Fringe Rules. Spring Awakening Sneak Peek. Disney Snags Lin-Manuel Miranda. Week in New York Theater


After 19 years of the New York International Fringe Festival, which runs this year until August 30, certain Rules for Fringing have emerged (or are they just habits?)
1. First, see shows your friends are in (or wrote.)
No matter how bad the show, it isn’t a waste: You’ve shown support and created goodwill.
2. Avoid anything longer than an hour
I’ve seen worthwhile theater at the Fringe that was longer, but not often. This may be in part because theater artists who go longer are misreading the tone of the festival; if they can misread that, what else are they clueless about?
3. Rely on the kindness of strangers. Ask people on line with you for one Fringe show to recommend at least one other they’ve seen and liked.
4. Go to one of the free Fringe previews, brief scenes from some half dozen shows
5. Angie Fiedler Sutton says: Pick something out of your comfort zone: you may end up surprised.
6. Be on time. There is no late seating. They really mean this.

Watch video previews of seven of this year’s shows.

The Week in New York Theater Reviews

Georgia Engel as Mertis Katherine Graven, Christopher Abbott as Elias Schreiber-Hoffman & Lois Smith as Genevieve Marduk
Georgia Engel as Mertis Katherine Graven, Christopher Abbott as Elias Schreiber-Hoffman & Lois Smith as Genevieve Marduk

My review of John

Christopher Abbott and Hong Chau in a darkened bed and breakfast in Gettysburg
Christopher Abbott as Elias Schreiber-Hoffman Hong Chau as Jenny Chung in “John”

A couple visits a dark, possibly haunted bed and breakfast in Gettysburg, Pa. in “John,” an exquisitely acted puzzle of a play that features some familiar TV faces — Georgia Engel (Georgette in The Mary Tyler Moore Show) and Christopher Abbott (Charlie, Allison Williams’ boyfriend, in HBO’s Girls.) But “John” also marks the sixth collaboration between playwright Annie Baker and director Sam Gold, and that’s the source of its star power for serious theatergoers. Their new play, which serves as opener for the Signature’s 25th season, shares some of the characteristics of Baker and Gold’s previous work together, beginning with “Circle Mirror Transformation” in 2009 and including last year’s Pulitzer-winning “The Flick.” An accumulation of seemingly random scenes — deceptively casual, slyly amusing, leisurely paced — yields precisely observed moments of clarity and insight. In an Annie Baker/Sam Gold production, texture trumps text, and vivid, fully credible characters slowly emerge before our eyes.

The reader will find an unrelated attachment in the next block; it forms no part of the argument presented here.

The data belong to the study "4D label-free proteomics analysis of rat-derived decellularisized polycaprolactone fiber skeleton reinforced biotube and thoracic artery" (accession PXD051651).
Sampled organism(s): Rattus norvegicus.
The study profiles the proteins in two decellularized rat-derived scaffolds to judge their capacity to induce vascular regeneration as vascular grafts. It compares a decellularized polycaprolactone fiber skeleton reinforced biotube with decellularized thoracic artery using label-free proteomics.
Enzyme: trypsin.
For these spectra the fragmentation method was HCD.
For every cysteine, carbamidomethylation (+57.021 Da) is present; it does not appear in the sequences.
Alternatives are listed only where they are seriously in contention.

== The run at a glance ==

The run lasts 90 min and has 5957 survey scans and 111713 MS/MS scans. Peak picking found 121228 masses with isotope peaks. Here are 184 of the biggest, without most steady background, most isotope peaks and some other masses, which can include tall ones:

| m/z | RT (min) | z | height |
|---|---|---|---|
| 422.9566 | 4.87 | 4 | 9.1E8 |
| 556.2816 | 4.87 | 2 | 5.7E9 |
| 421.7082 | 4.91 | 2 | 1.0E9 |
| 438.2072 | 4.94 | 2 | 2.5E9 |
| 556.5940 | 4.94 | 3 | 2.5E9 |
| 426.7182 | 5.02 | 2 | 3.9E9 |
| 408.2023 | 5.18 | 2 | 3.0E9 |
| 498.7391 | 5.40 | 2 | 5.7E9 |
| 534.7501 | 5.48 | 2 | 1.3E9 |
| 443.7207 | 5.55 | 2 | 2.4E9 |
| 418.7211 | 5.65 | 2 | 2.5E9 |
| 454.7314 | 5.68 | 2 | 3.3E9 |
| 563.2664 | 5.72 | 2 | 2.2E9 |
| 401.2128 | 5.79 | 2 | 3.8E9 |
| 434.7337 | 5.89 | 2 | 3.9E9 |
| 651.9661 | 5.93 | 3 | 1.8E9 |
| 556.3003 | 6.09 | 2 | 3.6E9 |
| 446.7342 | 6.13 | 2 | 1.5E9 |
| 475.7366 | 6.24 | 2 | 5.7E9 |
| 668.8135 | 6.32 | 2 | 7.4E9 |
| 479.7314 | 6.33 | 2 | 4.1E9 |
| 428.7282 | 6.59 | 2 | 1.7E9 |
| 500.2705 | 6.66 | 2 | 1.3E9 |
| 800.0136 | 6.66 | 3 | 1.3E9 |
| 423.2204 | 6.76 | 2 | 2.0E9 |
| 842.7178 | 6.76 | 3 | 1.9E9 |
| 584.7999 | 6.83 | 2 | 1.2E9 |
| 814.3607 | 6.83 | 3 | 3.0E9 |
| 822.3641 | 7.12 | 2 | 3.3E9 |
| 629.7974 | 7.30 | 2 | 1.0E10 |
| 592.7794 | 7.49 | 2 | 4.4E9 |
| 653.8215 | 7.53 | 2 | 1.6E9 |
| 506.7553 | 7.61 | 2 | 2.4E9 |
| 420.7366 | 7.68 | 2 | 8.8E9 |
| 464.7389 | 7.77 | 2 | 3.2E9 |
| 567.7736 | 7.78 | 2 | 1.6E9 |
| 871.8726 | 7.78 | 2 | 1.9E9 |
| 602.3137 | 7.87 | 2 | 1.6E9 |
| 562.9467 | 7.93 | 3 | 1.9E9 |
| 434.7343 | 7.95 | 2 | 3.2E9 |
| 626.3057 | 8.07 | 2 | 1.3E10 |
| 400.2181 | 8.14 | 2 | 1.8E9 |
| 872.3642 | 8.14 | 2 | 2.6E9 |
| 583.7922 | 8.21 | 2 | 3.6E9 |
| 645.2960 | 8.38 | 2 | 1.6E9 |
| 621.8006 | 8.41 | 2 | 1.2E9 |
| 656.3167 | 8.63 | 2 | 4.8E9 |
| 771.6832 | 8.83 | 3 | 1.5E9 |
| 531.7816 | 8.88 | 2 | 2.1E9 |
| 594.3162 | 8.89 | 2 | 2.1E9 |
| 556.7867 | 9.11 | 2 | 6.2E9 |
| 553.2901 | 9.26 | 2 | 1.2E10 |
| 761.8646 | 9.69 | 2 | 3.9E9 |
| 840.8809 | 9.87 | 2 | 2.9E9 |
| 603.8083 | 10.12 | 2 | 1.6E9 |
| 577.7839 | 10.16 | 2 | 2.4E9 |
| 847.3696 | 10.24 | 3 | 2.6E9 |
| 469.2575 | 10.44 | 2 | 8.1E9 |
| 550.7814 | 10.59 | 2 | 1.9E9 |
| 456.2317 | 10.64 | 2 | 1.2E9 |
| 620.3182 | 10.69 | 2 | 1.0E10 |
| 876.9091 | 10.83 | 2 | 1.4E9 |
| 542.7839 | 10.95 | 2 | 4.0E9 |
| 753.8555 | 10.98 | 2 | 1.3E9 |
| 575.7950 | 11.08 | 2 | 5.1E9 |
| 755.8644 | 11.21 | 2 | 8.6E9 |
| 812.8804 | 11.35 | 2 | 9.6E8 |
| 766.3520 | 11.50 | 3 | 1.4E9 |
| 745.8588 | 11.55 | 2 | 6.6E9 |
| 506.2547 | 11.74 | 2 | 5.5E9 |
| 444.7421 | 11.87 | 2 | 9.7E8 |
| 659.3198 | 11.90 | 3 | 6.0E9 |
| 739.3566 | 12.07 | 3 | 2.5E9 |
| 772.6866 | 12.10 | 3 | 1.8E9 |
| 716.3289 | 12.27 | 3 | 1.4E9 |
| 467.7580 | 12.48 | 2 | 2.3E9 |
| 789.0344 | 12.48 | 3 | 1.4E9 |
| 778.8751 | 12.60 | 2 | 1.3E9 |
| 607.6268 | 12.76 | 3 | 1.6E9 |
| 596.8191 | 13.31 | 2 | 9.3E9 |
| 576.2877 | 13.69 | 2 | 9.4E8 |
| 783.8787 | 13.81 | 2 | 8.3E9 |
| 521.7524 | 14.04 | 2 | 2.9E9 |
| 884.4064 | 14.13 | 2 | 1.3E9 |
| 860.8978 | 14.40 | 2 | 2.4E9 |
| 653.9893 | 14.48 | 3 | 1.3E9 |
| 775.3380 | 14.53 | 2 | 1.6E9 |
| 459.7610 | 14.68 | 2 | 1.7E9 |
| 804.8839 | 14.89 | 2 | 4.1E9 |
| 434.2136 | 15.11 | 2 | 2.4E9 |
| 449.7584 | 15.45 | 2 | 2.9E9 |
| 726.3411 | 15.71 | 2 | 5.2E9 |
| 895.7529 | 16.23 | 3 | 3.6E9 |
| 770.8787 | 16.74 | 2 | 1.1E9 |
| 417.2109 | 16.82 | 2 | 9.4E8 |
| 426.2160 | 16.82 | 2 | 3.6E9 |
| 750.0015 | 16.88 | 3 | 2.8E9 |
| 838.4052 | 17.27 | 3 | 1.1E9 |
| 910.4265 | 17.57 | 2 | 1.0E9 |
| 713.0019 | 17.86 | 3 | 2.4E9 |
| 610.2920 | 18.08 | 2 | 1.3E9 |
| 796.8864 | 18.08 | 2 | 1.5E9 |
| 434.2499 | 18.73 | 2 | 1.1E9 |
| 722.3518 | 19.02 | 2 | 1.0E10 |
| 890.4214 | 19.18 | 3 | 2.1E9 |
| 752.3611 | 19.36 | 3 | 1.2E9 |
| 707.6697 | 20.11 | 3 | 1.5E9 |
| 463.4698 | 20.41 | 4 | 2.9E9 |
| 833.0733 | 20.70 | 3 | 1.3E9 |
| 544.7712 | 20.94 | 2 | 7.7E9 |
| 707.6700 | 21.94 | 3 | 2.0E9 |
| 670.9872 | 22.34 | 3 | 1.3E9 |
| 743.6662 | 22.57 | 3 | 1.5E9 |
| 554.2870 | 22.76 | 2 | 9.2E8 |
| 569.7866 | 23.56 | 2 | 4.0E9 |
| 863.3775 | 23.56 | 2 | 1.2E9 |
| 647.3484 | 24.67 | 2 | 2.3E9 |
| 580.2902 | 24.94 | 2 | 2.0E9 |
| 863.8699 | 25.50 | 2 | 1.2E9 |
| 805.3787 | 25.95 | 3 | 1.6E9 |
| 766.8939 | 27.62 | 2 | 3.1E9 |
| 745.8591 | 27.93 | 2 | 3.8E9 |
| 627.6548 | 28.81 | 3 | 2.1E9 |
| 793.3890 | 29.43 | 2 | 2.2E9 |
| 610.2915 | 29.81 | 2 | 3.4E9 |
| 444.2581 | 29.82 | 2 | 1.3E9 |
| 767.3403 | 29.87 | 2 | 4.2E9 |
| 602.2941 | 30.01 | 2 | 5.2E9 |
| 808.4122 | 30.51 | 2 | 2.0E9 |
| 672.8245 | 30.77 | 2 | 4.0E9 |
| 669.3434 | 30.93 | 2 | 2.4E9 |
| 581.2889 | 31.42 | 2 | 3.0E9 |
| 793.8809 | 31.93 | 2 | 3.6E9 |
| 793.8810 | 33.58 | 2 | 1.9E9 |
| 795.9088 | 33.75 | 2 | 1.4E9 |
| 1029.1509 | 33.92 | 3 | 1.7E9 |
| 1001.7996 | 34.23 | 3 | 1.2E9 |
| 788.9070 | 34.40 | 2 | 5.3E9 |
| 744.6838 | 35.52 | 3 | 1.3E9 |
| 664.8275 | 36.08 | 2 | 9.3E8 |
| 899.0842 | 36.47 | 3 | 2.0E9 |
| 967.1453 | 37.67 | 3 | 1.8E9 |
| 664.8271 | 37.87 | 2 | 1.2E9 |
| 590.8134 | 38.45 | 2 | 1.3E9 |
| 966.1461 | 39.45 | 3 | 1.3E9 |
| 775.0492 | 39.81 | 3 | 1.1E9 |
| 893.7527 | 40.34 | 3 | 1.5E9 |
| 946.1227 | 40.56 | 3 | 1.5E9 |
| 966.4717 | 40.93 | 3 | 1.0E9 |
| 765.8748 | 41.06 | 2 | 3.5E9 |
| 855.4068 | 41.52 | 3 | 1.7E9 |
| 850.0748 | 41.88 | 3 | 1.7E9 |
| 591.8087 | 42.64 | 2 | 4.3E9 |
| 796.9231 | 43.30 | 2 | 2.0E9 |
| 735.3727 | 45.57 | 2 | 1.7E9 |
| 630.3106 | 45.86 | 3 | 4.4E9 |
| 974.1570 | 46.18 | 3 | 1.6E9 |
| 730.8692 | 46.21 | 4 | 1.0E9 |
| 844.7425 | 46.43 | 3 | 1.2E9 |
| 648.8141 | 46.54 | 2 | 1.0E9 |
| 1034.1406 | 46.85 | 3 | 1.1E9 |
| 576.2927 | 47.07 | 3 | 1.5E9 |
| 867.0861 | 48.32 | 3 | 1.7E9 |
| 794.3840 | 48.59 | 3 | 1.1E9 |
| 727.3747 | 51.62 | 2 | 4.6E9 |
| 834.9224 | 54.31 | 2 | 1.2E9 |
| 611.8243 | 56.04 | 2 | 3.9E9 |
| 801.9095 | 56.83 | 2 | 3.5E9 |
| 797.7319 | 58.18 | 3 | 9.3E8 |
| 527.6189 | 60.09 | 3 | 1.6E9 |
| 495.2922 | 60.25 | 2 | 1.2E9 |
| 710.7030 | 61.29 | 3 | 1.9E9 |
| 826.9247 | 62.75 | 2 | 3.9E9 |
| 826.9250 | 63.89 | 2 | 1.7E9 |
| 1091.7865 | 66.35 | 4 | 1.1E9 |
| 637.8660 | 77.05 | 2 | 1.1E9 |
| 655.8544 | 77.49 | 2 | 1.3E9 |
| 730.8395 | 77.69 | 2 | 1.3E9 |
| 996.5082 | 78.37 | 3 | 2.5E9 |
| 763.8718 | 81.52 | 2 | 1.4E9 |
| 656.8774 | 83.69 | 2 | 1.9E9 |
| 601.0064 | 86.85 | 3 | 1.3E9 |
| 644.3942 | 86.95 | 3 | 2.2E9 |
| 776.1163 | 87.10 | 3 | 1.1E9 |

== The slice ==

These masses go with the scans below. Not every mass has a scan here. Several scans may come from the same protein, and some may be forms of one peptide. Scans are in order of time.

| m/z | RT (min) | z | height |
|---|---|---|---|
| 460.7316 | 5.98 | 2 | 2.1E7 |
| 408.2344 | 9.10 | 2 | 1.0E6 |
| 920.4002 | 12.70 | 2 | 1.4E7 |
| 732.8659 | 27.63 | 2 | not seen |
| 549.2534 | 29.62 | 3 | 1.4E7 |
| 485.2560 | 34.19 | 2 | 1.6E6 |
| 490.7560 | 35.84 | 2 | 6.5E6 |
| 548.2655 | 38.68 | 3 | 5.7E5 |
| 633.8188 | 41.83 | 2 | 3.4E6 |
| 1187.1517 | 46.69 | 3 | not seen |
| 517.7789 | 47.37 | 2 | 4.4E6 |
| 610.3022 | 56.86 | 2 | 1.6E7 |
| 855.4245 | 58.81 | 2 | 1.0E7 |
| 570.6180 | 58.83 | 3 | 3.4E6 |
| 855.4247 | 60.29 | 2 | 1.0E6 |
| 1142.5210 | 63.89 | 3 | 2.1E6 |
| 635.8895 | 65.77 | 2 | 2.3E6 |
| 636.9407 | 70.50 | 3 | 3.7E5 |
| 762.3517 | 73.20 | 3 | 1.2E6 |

Unlike her previous work, however, “John” seems to be aiming to be some kind of ghost story, but winds up falling short of any kind of fully realized drama. It comes off instead like an exercise in theatrical pointillism – like George Seurat focusing on the small dots that make up such paintings as his “A Sunday Afternoon on the Island of La Grande Jatte” – without as much concern that the dots add up to a clear and satisfying overall picture.
Full review

The Week in New York Theater News

Jessie Mueller in Waitress
Jessie Mueller in Waitress

Waitress, a musical currently at A.R.T. in Cambridge, will open at Broadway’s Brooks Atkinson Theater in April 2016‬. Starring Jessie Mueller (Beautiful), directed by Diane Paulus (Hair, Pippen), with music and lyrics by Sara Bareilles, Waitress is based upon the motion picture written by Adrienne Shelly: Jenna, a waitress and expert pie maker, is stuck in a small town and a loveless marriage. When a baking contest in a nearby county offers her a chance at escape, Jenna must choose between her commitments and her dreams


Dear Evan Hansen, a hit in D.C., will open at Second Stage Theater in the Spring.
The original musical tells the story of a lonely teenager who, through a misunderstanding, is embraced as the only friend of a classmate who has committed suicide. With music and lyrics by Benj Pasek and Justin Paul (A Christmas Story, Dogfight), Dear Evan Hansen has a book by Steven Levenson, (“Master of Sex,” “The Unavoidable Disappearance of Tom Durnin” and “The Language of Trees”)
and direction by Michael Greif (“Rent,” “Grey Gardens,” “Next to Normal”) Specific dates or casting have not been announced.

‪Radiohead‪’s Thom Yorke will compose original music for Roundabout’s Broadway production of Harold Pinter’s play Old Times, which opens October 6‬

Robert Sean Leonard (House) will return to the New York stage in ‪John Patrick Stanley’s Prodigal Son, with Timothee Chalamet as the gifted bad boy. It opens February 9

Billy Porter will depart ‪Kinky Boots on November 20, to be replaced by Wayne Brady, an actor, comedian and game show host who was previously on Broadway for two months in 2004 as Billy Flynn in Chicago.

Disney hired Broadwayites for two animated films
Gigantic (Jack & the beanstalk plot) –  the husband-wife “Frozen” team Bobby Lopez ‪and Kris Anderson-Lopez.
Moana (“a spirited teenager who sails out on a daring mission to fulfill her ancestors’ unfinished quest. She meets the once-mighty demi-god Maui (voice of Dwayne Johnson) – ‪Lin-Manuel Miranda


Joining ‪The Wiz on ‪NBC Dec 3: Common (as the Bouncer, the gatekeeper of the entrance to Emerald City) ‪Ne-Yo (as the Tin Man), and Elijah Kelly (as the Scarecrow)

The Week in Sneak Peek Videos


Spring Awakening

DAMES AT SEA - three ladies

Dames at Sea


Once Upon a Mattress – Jackie Hoffman singing “Shy”


Daddy Long Legs

The Week in Miscellaneous

Uggie at the Academy Awards
Uggie at the Academy Awards

Coy obituary for Uggie the actor/dog

Yet another article about the curse of the cell phone – this time backstage as well



Watch three videos from The King And I


Author: New York Theater

Jonathan Mandell is a 3rd generation NYC journalist, who sees shows, reads plays, writes reviews and sometimes talks with people.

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